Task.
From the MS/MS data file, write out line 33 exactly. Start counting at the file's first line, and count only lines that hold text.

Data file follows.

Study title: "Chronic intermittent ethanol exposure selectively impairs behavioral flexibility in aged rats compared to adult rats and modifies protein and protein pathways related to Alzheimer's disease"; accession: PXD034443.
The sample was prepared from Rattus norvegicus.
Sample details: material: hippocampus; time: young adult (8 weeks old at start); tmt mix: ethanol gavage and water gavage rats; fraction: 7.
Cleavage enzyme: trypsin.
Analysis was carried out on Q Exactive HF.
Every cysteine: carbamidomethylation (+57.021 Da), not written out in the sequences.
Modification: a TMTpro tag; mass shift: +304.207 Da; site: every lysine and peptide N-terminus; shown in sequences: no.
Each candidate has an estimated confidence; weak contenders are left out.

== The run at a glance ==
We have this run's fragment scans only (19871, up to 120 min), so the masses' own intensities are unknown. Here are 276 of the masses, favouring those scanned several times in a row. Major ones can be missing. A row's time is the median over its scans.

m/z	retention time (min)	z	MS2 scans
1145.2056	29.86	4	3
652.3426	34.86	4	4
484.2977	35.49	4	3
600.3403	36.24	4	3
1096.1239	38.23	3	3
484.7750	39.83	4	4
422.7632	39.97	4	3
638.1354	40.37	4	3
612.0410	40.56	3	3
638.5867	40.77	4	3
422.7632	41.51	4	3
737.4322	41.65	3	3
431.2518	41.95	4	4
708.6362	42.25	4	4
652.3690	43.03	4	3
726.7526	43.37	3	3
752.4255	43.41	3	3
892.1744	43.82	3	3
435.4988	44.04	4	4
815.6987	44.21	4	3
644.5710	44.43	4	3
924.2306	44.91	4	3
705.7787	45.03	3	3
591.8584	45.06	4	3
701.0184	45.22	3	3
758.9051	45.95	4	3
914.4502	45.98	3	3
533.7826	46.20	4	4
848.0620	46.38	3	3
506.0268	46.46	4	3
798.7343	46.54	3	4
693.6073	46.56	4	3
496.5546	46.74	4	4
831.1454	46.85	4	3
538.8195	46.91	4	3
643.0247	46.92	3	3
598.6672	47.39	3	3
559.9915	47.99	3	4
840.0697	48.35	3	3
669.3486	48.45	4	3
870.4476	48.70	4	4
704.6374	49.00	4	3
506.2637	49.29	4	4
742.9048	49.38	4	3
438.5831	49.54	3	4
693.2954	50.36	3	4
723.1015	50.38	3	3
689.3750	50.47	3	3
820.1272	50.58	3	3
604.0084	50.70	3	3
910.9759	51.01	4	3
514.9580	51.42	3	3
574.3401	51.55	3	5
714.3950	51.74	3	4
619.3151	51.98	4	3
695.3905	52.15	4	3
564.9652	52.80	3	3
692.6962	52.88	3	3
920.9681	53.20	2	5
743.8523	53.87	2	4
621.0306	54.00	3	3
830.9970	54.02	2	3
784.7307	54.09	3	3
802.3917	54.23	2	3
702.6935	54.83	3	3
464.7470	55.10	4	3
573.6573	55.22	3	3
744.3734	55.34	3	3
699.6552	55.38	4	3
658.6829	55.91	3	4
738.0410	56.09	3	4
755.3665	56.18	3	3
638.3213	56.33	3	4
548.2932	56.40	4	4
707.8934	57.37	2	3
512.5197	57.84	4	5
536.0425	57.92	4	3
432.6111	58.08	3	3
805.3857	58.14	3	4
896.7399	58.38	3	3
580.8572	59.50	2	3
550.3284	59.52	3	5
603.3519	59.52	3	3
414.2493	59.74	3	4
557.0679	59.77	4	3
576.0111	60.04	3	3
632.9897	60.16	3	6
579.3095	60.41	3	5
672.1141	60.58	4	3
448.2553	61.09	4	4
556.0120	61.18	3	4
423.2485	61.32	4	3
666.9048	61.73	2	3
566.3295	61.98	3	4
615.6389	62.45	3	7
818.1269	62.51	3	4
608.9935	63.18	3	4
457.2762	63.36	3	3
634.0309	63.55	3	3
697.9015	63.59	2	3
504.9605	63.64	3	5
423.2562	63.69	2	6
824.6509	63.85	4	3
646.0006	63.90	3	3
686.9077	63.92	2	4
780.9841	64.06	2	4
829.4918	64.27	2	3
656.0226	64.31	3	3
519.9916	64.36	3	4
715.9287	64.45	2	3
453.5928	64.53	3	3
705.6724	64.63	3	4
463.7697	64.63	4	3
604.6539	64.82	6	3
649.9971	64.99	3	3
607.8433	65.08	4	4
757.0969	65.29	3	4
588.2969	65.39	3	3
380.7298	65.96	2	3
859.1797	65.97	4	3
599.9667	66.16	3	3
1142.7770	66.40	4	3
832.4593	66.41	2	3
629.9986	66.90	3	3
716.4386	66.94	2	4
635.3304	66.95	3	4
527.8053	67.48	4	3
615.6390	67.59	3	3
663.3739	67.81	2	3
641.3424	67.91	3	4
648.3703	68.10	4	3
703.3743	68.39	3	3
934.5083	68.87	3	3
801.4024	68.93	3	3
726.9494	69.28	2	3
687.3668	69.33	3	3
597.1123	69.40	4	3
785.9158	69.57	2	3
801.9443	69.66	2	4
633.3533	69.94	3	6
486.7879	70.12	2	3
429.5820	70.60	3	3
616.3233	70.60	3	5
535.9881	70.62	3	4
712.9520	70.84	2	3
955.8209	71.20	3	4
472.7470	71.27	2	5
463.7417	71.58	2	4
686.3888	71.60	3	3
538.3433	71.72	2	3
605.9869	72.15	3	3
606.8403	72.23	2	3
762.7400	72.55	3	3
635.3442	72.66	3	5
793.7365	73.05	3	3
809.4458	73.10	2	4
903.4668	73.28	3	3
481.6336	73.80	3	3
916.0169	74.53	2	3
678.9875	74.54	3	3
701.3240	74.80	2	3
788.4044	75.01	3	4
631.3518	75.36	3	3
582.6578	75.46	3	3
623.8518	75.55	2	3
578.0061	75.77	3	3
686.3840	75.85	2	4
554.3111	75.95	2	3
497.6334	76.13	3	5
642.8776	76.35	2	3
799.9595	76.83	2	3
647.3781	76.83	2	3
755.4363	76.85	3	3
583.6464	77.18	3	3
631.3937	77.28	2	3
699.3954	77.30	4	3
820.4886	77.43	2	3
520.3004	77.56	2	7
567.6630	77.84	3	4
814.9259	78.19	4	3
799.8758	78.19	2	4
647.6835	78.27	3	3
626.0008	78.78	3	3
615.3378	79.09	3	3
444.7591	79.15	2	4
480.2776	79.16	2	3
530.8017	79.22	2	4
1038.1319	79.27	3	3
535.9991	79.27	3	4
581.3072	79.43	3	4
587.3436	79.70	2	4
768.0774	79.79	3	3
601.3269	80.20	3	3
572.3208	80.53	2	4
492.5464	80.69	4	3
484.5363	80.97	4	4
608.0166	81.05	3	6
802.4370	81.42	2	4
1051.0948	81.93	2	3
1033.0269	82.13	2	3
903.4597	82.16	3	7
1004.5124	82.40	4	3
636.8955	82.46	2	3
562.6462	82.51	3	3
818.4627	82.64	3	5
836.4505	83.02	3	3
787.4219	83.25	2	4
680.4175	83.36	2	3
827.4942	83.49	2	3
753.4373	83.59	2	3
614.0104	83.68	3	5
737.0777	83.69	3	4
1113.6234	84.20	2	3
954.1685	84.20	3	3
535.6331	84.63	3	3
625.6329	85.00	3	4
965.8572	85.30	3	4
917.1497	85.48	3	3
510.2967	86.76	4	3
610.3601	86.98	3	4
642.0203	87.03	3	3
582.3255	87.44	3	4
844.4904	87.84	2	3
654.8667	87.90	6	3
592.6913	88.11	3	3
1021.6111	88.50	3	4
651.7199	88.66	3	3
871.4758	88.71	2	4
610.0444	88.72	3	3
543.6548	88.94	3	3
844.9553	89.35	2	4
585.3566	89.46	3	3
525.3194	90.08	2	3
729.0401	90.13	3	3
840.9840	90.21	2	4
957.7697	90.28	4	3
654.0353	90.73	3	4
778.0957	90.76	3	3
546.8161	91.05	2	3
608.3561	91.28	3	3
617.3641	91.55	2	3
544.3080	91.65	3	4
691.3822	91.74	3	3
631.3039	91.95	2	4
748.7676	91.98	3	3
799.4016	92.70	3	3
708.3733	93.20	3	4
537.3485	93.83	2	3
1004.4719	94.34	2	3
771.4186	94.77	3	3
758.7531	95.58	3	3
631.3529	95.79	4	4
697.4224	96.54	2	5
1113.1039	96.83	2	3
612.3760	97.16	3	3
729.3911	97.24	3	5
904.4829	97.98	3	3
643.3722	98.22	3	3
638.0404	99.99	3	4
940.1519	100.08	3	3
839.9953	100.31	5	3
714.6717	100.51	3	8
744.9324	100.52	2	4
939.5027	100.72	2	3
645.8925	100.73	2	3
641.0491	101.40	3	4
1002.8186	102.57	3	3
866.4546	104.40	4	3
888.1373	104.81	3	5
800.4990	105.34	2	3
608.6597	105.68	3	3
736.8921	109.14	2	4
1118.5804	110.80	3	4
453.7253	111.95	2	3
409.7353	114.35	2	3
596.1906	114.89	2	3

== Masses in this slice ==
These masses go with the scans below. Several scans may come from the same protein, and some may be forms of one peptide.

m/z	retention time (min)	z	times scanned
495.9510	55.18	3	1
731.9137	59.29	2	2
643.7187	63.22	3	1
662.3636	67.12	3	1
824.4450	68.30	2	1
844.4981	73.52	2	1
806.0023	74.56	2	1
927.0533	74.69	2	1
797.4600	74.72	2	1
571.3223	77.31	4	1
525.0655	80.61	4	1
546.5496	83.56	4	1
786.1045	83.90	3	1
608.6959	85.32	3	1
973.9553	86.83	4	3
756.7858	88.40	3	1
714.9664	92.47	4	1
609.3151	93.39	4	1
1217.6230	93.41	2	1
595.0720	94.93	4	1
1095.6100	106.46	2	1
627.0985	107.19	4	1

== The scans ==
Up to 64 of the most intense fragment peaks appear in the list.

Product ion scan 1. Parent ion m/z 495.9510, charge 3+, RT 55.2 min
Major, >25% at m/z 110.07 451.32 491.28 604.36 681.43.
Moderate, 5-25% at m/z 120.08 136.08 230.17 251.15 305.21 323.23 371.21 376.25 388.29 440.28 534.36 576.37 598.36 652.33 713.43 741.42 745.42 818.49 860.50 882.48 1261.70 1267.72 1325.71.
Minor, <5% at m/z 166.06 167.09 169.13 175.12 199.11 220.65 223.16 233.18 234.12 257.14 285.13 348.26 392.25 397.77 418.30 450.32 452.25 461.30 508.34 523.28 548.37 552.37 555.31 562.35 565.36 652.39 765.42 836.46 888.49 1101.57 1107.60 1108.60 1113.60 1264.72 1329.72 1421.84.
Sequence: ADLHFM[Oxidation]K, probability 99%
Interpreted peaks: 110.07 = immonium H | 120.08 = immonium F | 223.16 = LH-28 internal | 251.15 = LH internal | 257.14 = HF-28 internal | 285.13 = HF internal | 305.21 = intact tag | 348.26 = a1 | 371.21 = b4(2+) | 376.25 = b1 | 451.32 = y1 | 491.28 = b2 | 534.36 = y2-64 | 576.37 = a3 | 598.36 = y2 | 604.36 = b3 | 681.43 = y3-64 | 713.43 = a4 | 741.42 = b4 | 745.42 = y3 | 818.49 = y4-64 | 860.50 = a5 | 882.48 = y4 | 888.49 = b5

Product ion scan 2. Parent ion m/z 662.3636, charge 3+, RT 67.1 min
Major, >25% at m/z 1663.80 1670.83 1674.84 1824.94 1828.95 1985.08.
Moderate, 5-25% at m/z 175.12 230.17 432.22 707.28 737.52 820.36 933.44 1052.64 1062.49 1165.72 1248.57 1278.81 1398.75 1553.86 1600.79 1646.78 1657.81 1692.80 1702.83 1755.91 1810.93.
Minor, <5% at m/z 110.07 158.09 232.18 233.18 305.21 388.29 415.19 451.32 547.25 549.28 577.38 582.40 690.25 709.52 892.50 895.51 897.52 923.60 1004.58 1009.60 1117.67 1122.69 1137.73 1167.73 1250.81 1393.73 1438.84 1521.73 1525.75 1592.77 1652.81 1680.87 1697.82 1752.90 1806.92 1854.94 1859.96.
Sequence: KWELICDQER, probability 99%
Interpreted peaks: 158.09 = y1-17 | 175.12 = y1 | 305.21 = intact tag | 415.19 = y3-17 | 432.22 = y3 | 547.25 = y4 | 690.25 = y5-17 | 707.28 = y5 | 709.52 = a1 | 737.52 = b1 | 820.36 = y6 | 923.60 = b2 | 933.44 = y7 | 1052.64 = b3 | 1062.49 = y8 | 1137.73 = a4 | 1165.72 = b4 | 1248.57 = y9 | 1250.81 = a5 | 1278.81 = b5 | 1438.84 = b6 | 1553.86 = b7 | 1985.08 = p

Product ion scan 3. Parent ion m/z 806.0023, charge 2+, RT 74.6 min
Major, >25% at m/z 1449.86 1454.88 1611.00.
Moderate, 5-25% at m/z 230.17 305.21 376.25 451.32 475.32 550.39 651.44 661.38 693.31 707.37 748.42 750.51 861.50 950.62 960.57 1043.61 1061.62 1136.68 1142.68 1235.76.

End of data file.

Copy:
924.2306	44.91	4	3